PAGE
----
Thu, 01/09/2011 - 15:53
I have previously discussed some of the pitfalls of the Dodd-Frank Act. But aside from this, there have been thousands of words written concerning the excessive cost that will be imposed upon the industry in complying with all of the regulations introduced globally post-2008, says Dermot Butler (pictured), chairman of Custom House Global Fund Services Ltd and Custom House Group. Over and above the costs of putting in systems and training staff to handle these compliance issues, there will be huge legal costs...
The SEC has already received a bloodied nose (once again) as a result of the Federal Appeals Court decision last month, striking down the so-called Proxy Access Rule that would have made it easier for shareholders to nominate company directors. And obviously there are and will be huge amounts of money spent by lawyers and lobbyists, as well as on programmers, systems analysts and the cost of staff training and operational manuals, let alone amending SAS70s.
Another aspect of regulation was revealed by Mary L. Shapiro, the Chairwoman of the SEC, who disclosed that the Proxy Rule alone, which is 60 pages long, took 21,000 staff hours to draft over a two year period – an incredible amount of resources – and it appears that they still got it wrong. In this context, I think it is worth considering that if that was what was involved in creating just the Proxy Rules (and Dodd-Frank has some 300 new rules and regulations to be complied with), what has the whole gamut of new regulations cost taxpayers in the US and EU in the last 3 years.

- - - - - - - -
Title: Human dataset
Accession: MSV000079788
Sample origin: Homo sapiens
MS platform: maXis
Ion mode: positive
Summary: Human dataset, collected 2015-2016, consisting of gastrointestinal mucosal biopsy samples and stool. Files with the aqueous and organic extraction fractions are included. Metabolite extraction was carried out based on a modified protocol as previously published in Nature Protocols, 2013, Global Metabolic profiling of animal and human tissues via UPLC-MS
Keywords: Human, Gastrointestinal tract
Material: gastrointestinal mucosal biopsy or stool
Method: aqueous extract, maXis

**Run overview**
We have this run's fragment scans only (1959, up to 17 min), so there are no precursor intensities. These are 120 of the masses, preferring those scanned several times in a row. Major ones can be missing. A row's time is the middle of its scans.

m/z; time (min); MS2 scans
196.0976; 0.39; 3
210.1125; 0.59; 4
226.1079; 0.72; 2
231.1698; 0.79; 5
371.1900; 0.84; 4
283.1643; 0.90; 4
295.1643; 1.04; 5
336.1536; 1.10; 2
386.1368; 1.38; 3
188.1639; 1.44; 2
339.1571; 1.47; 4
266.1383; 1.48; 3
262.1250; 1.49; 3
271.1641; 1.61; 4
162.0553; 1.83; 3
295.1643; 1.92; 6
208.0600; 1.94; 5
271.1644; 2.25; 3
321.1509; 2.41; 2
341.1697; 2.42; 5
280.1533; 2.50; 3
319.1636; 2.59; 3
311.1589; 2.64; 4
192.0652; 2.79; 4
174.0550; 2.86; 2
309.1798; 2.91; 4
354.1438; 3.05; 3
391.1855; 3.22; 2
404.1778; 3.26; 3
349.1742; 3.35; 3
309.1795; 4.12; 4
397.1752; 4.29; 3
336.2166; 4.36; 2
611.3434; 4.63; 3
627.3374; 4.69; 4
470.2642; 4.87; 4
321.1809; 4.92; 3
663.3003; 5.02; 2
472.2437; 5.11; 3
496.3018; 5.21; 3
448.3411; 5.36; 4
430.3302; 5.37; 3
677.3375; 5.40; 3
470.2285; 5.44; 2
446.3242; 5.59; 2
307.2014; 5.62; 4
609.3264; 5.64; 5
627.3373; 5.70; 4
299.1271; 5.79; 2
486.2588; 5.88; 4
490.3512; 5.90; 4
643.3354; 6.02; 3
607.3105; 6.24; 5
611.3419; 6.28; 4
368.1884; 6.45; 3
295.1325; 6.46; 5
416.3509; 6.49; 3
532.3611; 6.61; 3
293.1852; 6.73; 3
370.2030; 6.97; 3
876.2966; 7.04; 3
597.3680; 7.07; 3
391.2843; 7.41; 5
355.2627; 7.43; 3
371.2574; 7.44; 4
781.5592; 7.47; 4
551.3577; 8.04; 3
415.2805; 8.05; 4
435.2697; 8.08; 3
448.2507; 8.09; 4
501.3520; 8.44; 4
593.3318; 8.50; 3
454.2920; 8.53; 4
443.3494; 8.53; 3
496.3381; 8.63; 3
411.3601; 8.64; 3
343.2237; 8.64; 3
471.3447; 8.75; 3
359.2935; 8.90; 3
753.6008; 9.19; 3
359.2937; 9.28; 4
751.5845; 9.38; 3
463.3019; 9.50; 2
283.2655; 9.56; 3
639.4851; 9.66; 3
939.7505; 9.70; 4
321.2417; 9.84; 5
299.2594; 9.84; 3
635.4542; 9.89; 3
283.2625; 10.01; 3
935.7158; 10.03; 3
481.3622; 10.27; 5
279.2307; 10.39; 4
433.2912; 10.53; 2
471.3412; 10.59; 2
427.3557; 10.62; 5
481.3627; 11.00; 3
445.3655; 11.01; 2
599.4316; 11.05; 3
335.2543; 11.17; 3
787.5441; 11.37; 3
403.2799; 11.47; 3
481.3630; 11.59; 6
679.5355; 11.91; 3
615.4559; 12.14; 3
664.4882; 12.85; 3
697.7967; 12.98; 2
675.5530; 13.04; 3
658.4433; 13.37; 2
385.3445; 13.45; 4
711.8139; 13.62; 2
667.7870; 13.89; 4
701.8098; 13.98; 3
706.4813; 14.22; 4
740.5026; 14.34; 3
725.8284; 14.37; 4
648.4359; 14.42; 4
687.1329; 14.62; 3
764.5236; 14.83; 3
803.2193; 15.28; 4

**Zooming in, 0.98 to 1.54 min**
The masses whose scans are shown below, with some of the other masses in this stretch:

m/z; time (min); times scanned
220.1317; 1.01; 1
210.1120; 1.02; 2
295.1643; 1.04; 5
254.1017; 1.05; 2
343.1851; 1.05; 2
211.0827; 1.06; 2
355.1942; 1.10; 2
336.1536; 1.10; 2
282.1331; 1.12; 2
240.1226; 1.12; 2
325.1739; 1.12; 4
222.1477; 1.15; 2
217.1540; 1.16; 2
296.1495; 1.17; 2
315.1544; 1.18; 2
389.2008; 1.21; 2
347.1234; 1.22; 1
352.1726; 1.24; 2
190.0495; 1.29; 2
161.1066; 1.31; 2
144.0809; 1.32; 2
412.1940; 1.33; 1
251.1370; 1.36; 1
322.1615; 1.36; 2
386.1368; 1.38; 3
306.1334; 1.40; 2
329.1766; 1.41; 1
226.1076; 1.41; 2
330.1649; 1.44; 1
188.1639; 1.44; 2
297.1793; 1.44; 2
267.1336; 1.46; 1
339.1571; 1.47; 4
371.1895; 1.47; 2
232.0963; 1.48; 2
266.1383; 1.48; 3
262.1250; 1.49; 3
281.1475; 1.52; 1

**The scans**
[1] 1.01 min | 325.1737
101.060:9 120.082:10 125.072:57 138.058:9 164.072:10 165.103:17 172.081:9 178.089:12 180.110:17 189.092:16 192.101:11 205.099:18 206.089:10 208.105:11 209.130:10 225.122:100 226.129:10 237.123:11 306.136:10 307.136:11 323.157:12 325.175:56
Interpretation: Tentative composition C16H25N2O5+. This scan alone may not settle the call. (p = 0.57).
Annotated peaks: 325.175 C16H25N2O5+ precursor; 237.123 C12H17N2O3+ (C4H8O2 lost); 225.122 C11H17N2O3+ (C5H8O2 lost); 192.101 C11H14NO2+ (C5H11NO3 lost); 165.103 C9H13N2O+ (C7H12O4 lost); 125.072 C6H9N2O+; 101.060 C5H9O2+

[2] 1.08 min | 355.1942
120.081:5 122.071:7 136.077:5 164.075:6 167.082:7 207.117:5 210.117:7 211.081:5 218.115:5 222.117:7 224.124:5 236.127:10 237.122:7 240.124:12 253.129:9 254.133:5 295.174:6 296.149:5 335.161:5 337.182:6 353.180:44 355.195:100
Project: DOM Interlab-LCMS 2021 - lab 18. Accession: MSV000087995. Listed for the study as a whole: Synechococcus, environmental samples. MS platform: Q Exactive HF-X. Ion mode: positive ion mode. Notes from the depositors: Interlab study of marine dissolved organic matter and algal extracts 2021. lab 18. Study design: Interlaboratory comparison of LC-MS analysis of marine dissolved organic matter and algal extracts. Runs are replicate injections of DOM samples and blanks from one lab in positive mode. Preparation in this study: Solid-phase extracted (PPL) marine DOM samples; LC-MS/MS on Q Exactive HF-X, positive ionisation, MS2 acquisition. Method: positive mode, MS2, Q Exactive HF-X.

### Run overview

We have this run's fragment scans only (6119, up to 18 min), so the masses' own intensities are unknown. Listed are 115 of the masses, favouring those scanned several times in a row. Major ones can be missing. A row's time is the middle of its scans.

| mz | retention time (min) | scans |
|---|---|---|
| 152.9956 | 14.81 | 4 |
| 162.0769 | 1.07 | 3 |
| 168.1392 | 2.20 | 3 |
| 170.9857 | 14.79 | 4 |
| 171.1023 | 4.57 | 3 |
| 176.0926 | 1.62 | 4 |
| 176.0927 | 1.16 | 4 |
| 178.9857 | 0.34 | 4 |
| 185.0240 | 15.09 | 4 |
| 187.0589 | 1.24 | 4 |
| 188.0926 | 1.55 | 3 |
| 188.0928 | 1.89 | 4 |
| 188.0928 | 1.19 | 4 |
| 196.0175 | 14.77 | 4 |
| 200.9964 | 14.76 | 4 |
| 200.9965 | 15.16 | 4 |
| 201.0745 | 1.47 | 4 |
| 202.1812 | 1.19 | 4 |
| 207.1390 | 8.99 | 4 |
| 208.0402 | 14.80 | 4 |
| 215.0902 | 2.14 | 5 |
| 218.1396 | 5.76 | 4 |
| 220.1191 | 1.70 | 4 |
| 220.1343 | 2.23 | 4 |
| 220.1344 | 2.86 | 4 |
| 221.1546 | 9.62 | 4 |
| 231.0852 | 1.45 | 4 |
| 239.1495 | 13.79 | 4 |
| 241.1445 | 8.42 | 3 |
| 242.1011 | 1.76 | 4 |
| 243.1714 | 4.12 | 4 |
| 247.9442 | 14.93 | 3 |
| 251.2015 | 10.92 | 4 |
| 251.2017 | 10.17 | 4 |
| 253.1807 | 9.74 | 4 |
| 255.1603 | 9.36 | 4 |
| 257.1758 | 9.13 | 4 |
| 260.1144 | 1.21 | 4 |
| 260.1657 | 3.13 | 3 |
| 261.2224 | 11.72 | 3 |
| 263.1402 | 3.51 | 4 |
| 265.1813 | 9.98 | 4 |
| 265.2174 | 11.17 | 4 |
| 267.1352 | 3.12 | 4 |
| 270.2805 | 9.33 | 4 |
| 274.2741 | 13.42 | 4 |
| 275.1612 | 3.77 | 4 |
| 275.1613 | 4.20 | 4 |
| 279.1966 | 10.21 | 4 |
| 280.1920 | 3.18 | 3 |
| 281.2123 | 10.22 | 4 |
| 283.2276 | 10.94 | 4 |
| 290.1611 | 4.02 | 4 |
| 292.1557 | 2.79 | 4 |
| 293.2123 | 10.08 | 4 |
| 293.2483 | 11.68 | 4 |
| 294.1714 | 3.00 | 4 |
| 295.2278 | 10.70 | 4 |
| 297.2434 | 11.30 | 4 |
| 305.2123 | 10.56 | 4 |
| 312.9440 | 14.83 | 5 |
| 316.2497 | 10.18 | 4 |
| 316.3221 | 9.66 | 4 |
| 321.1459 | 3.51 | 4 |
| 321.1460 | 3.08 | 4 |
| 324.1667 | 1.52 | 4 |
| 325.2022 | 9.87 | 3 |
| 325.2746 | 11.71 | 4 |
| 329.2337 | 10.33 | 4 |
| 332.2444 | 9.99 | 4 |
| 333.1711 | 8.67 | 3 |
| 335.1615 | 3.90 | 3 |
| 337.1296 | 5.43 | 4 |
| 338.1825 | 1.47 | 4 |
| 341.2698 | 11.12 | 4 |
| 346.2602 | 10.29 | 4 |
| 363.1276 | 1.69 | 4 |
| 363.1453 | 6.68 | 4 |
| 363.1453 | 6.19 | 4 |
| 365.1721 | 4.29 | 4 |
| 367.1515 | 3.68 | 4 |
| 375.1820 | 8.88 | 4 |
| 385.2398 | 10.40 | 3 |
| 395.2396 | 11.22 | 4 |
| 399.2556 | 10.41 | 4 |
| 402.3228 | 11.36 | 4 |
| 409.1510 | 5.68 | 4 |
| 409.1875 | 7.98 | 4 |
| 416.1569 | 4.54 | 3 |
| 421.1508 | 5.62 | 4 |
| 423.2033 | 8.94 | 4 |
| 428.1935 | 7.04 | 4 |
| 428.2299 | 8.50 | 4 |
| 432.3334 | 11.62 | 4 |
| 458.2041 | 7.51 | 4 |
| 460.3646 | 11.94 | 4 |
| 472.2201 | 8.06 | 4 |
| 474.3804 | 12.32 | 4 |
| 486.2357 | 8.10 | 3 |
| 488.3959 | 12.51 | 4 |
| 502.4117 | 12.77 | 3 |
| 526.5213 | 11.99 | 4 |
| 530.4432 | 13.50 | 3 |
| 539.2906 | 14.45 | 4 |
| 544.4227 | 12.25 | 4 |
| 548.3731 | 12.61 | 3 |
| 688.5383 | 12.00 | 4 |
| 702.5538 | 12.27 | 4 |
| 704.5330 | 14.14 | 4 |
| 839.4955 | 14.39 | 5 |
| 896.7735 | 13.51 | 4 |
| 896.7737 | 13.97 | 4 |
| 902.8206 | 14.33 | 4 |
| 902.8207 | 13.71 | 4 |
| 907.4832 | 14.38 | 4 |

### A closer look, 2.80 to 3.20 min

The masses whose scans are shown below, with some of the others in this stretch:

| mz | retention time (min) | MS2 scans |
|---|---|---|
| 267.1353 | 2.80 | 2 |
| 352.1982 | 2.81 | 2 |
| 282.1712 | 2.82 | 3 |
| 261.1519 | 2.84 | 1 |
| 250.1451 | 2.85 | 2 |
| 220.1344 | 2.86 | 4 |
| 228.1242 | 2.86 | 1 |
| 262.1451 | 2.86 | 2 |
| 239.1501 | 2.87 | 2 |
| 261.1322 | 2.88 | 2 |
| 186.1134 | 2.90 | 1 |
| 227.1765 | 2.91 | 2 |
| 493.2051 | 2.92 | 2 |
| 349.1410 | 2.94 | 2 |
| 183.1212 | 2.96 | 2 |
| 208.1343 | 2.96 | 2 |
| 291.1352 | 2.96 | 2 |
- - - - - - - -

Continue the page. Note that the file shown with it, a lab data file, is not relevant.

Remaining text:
In Europe, the AIFM Directive (“AIFMD”), which is still being finalised, was originally introduced in April 2009 and has been the subject of an immense amount of negotiation, lobbying, etc. Even for those who have not yet spent a “red cent” (presumably “red” refers to the metal rather than any political leanings) on the AIFMD, there has been no small cost incurred in just keeping up to date with the debate. In some cases, serious expense has been incurred by those who rushed into a UCITS fund, because UCITS funds are exempt from AIFMD regulation. If the Proxy Rule took 21,000 staff hours to draft, then I dread to think how much time has been spent on drafting and amending the AIFMD by the EU staff. Add to that the hours spent by AIMA’s (the Alternative Investment Management Association) staff, as well as the huge number of hours spent by the hedge fund managers, investors and their advisors.
One has to wonder whether anybody has carried out a cost benefit analysis on all these regulations and, if so, what the result was. This is not such a stupid question as it might originally seem, given the fact that some courts of the United States have used the failure to produce a meaningful cost benefit analysis as one of the grounds for overturning certain SEC rules (the “Bloodied Nose” referred to above).
Inevitably, the investor will pay these costs, either through taxes or increased costs in their investments – but to what benefit?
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